The main appeal of scissor switches is their low-profile design. However, various mechanical key switch and mechanical keyboard companies have been experimenting with low-profile mechanical switches. Some of these companies include Cherry and Logitech G.
The aim of these mechanical switches is to improve the existing scissor-switch technology. They mimic the low-profile design of scissor switches but vastly improve the feel and durability since the internals mimic the ones found on traditional switches. These switches also allow users who prefer low-profile switches to experience their linear, tactile, and clicky offerings.
In addition, more gaming companies are experimenting with implementing mechanical switches on their laptop keyboards. Again, this alleviates issues such as key malfunctions due to dust or other forms of dirt and significantly improves the lifespan of the switches. It also introduces other features such as N-Key Rollover and Anti-Ghosting.
Of course, companies have played around with the idea of implementing gaming features to scissor switches in the past. However, they are limited by the fact that scissor switches are still membrane keyboards.
Are Scissor Switches Good For Gaming and Typing?
Scissor switches are generally not preferred for gaming. This is because most models lack the precision and feedback that other switch types provide. And overall, they mostly share the same problems as membrane keyboards.
Also, in terms of durability, scissor switches generally cannot withstand repeated actions. A lot of laptop keyboards that utilize scissors switches eventually break when subjected to heavy gaming sessions.
Of course, there are some scissor-switch-equipped gaming keyboards that have been introduced in the past. They add a layer of durability and functionality to the scissor-switch formula. However, there are very few gaming keyboards that have adopted this design due to the many challenges of the scissor-switch design.
Again, this is all very subjective and depends on the user’s personal preference. Some people like to play with scissor switches, while others prefer mechanical switches and other forms of switches.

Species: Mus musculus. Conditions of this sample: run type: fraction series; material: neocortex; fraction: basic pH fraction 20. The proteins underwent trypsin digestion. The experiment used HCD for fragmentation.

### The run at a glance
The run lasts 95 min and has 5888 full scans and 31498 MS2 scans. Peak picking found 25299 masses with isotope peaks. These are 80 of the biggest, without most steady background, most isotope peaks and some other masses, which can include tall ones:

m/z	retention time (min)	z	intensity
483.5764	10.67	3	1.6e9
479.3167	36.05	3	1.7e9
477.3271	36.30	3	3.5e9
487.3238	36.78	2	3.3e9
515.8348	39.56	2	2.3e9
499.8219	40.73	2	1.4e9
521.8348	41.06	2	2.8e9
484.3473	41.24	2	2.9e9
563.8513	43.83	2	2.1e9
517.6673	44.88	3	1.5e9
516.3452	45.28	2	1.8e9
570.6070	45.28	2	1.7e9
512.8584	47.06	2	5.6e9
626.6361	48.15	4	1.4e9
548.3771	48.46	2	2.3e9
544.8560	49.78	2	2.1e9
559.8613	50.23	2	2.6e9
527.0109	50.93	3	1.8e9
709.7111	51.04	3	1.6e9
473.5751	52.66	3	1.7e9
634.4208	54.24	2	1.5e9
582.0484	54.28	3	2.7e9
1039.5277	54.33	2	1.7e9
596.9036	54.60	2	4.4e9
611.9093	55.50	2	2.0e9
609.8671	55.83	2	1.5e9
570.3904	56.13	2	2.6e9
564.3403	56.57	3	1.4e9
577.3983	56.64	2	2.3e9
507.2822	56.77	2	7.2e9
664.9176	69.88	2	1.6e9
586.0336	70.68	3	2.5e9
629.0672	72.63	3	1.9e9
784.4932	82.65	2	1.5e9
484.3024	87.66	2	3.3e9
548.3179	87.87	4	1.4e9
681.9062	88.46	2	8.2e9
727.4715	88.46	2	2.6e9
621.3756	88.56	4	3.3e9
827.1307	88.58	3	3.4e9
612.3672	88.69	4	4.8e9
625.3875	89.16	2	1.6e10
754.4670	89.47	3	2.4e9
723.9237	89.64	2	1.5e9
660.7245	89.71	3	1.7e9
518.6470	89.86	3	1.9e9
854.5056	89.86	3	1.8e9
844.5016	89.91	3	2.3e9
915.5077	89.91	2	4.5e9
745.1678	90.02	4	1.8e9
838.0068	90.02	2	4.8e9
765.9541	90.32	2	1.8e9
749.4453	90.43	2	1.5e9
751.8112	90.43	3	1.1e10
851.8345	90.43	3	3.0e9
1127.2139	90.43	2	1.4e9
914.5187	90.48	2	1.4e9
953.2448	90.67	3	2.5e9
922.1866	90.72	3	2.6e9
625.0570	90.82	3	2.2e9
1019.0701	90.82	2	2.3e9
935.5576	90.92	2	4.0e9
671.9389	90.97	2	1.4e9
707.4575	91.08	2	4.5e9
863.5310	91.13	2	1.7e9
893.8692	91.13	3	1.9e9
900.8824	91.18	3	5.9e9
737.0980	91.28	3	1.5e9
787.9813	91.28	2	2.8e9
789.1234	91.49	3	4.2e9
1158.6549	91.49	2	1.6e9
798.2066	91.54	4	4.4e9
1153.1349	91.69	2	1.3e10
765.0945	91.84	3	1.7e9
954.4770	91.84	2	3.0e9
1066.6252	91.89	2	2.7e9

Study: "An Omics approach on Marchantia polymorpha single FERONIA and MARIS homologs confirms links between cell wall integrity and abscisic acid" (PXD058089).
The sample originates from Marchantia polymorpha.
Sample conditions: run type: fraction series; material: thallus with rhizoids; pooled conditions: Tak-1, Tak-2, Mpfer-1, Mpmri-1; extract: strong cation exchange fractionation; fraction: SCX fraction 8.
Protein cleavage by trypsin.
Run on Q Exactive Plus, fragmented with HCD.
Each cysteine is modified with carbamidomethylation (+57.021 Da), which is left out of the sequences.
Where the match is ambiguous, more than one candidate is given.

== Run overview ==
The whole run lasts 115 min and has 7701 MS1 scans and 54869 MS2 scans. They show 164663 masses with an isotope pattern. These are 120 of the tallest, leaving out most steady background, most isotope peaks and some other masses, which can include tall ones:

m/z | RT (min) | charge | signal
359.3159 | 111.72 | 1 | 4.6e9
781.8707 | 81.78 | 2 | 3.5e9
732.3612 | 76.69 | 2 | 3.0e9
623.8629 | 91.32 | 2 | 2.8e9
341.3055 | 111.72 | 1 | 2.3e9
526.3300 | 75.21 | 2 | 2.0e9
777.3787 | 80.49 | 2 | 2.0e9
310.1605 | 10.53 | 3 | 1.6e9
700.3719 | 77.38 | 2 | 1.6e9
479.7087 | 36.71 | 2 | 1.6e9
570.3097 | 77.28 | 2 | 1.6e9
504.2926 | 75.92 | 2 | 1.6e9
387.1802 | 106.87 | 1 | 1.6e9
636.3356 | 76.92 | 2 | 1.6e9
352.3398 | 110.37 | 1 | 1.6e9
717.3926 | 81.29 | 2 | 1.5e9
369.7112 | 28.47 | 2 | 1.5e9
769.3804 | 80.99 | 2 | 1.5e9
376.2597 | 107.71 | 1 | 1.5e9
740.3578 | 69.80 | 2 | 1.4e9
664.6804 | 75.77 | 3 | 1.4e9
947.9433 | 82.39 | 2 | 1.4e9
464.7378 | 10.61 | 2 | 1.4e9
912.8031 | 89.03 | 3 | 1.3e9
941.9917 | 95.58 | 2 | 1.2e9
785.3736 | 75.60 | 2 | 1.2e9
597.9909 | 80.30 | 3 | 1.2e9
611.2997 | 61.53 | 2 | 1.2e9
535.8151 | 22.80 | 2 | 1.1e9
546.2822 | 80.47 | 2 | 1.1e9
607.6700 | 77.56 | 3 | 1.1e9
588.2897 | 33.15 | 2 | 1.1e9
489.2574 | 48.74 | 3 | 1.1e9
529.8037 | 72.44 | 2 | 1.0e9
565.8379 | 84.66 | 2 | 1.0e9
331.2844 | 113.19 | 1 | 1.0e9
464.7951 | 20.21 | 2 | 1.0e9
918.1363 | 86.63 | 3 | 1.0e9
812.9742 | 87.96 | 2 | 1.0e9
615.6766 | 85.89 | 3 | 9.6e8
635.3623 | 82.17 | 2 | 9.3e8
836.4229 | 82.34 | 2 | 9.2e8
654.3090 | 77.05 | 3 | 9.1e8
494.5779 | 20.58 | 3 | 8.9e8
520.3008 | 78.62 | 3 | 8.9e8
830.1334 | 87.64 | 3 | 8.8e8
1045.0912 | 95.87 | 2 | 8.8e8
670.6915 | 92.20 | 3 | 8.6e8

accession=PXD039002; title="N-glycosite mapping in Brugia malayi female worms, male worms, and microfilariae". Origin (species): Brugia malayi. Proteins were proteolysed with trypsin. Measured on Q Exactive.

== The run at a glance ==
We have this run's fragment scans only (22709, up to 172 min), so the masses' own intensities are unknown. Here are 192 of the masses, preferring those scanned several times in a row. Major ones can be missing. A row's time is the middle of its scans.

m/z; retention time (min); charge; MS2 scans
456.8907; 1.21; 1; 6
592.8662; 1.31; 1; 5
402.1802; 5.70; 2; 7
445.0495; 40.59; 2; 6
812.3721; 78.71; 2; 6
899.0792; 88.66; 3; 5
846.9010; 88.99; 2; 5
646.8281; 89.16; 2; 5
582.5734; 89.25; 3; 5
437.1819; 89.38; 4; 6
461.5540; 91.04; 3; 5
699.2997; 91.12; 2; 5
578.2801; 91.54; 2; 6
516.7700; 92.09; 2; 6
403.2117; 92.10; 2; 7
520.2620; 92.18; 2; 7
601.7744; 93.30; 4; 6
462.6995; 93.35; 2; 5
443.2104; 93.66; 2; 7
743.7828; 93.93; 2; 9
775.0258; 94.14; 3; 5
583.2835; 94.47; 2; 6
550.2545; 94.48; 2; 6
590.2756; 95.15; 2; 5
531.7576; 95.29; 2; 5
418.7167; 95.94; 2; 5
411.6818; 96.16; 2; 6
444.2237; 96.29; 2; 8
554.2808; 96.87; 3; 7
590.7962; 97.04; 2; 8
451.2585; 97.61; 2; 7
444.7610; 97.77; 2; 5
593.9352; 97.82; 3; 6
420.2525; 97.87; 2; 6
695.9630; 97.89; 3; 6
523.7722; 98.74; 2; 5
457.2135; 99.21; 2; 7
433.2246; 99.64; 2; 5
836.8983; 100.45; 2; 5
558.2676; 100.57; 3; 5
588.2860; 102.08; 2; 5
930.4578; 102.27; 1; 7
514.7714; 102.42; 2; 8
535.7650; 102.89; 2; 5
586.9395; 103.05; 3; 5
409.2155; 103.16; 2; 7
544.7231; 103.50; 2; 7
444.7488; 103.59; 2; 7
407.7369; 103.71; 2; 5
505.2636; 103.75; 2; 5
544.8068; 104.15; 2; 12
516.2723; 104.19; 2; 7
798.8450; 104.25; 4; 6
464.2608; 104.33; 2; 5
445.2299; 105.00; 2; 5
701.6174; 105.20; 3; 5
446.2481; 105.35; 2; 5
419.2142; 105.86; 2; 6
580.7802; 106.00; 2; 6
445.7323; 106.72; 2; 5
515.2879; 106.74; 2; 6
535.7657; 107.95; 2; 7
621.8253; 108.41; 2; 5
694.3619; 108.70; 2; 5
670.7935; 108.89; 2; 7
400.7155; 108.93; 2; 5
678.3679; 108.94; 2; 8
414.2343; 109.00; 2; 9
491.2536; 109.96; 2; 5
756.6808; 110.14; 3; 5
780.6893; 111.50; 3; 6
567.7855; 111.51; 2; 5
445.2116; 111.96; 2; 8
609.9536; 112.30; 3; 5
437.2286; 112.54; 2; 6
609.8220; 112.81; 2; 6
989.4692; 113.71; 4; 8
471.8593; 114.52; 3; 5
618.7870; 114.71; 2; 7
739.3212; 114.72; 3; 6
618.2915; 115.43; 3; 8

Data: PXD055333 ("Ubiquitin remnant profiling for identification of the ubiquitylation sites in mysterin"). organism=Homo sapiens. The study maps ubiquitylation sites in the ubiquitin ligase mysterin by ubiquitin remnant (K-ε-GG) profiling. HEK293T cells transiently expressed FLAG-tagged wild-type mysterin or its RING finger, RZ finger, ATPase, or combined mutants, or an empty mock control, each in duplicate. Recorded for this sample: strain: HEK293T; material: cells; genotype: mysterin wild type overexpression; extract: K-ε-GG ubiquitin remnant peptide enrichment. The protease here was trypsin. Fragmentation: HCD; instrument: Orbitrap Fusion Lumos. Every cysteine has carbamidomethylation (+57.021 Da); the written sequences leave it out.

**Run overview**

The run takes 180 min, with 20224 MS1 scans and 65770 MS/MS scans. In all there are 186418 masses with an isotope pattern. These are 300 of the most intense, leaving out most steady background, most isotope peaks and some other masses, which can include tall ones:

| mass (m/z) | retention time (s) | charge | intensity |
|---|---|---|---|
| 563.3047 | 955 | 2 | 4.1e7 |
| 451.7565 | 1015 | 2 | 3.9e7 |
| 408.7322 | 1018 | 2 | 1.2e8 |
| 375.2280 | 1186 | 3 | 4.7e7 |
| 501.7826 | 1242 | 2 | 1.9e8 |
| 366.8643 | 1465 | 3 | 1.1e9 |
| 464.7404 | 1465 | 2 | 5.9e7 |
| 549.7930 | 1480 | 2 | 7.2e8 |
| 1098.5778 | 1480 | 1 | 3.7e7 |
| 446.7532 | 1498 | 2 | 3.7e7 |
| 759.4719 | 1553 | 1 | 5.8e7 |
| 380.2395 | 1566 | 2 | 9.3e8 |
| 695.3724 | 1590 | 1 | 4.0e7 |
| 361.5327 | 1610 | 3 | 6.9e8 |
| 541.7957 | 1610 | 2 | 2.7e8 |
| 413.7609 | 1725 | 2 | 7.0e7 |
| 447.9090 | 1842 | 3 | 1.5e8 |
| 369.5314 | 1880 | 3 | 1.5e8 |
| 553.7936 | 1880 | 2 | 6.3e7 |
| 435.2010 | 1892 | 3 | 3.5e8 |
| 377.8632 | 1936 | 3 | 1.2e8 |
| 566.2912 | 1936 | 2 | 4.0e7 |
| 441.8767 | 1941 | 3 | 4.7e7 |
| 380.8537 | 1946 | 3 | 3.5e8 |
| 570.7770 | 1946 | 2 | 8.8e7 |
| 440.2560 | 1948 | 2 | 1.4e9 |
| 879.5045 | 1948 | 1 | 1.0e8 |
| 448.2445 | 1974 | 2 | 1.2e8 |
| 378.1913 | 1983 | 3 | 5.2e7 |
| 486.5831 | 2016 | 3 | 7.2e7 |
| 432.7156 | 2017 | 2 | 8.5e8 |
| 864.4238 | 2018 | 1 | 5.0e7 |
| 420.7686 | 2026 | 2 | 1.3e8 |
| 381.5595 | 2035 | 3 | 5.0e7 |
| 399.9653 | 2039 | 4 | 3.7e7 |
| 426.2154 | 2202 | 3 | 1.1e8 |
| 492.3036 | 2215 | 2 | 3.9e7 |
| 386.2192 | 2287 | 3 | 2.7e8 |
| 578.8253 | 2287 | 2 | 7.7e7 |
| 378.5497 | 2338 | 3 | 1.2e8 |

In terms of typing-related tasks, scissor switches fare a lot better. The majority of typists perform well and enjoy using keyboards and laptops equipped with scissor switches.
Most find the snappy feel and quick response of these switches to be satisfying to type on. Also, since scissor switches are not loud, users can comfortably type on them in public areas such as restaurants, cafes, libraries, etc.
Are Scissor Switches Better Than Membrane Keyboards?
Scissors switches are technically considered to be membrane keyboards since they utilize the same key switch technology. However, they generally feel better and are more tactile than generic scissor-style switch keyboards. Also, their low-profile keycap design is something that a lot of users prefer over the usual high-profile membrane key switch design.
In addition, most scissor-switch keyboards generally feel more tactile than most low-cost membrane keyboards. Cheap membrane keyboards usually feel mushy and have no definition in their keystrokes. Unless we are talking about rubber dome keyboards, scissor-switch keyboards generally have a higher performance ceiling than membrane keyboards.
The KBE team is dedicated to sharing our knowledge and creating useful resources about computer keyboards. This article was written as a team collaboration, combining our knowledge and years of experience using, building and modding keyboards. Meet the team here.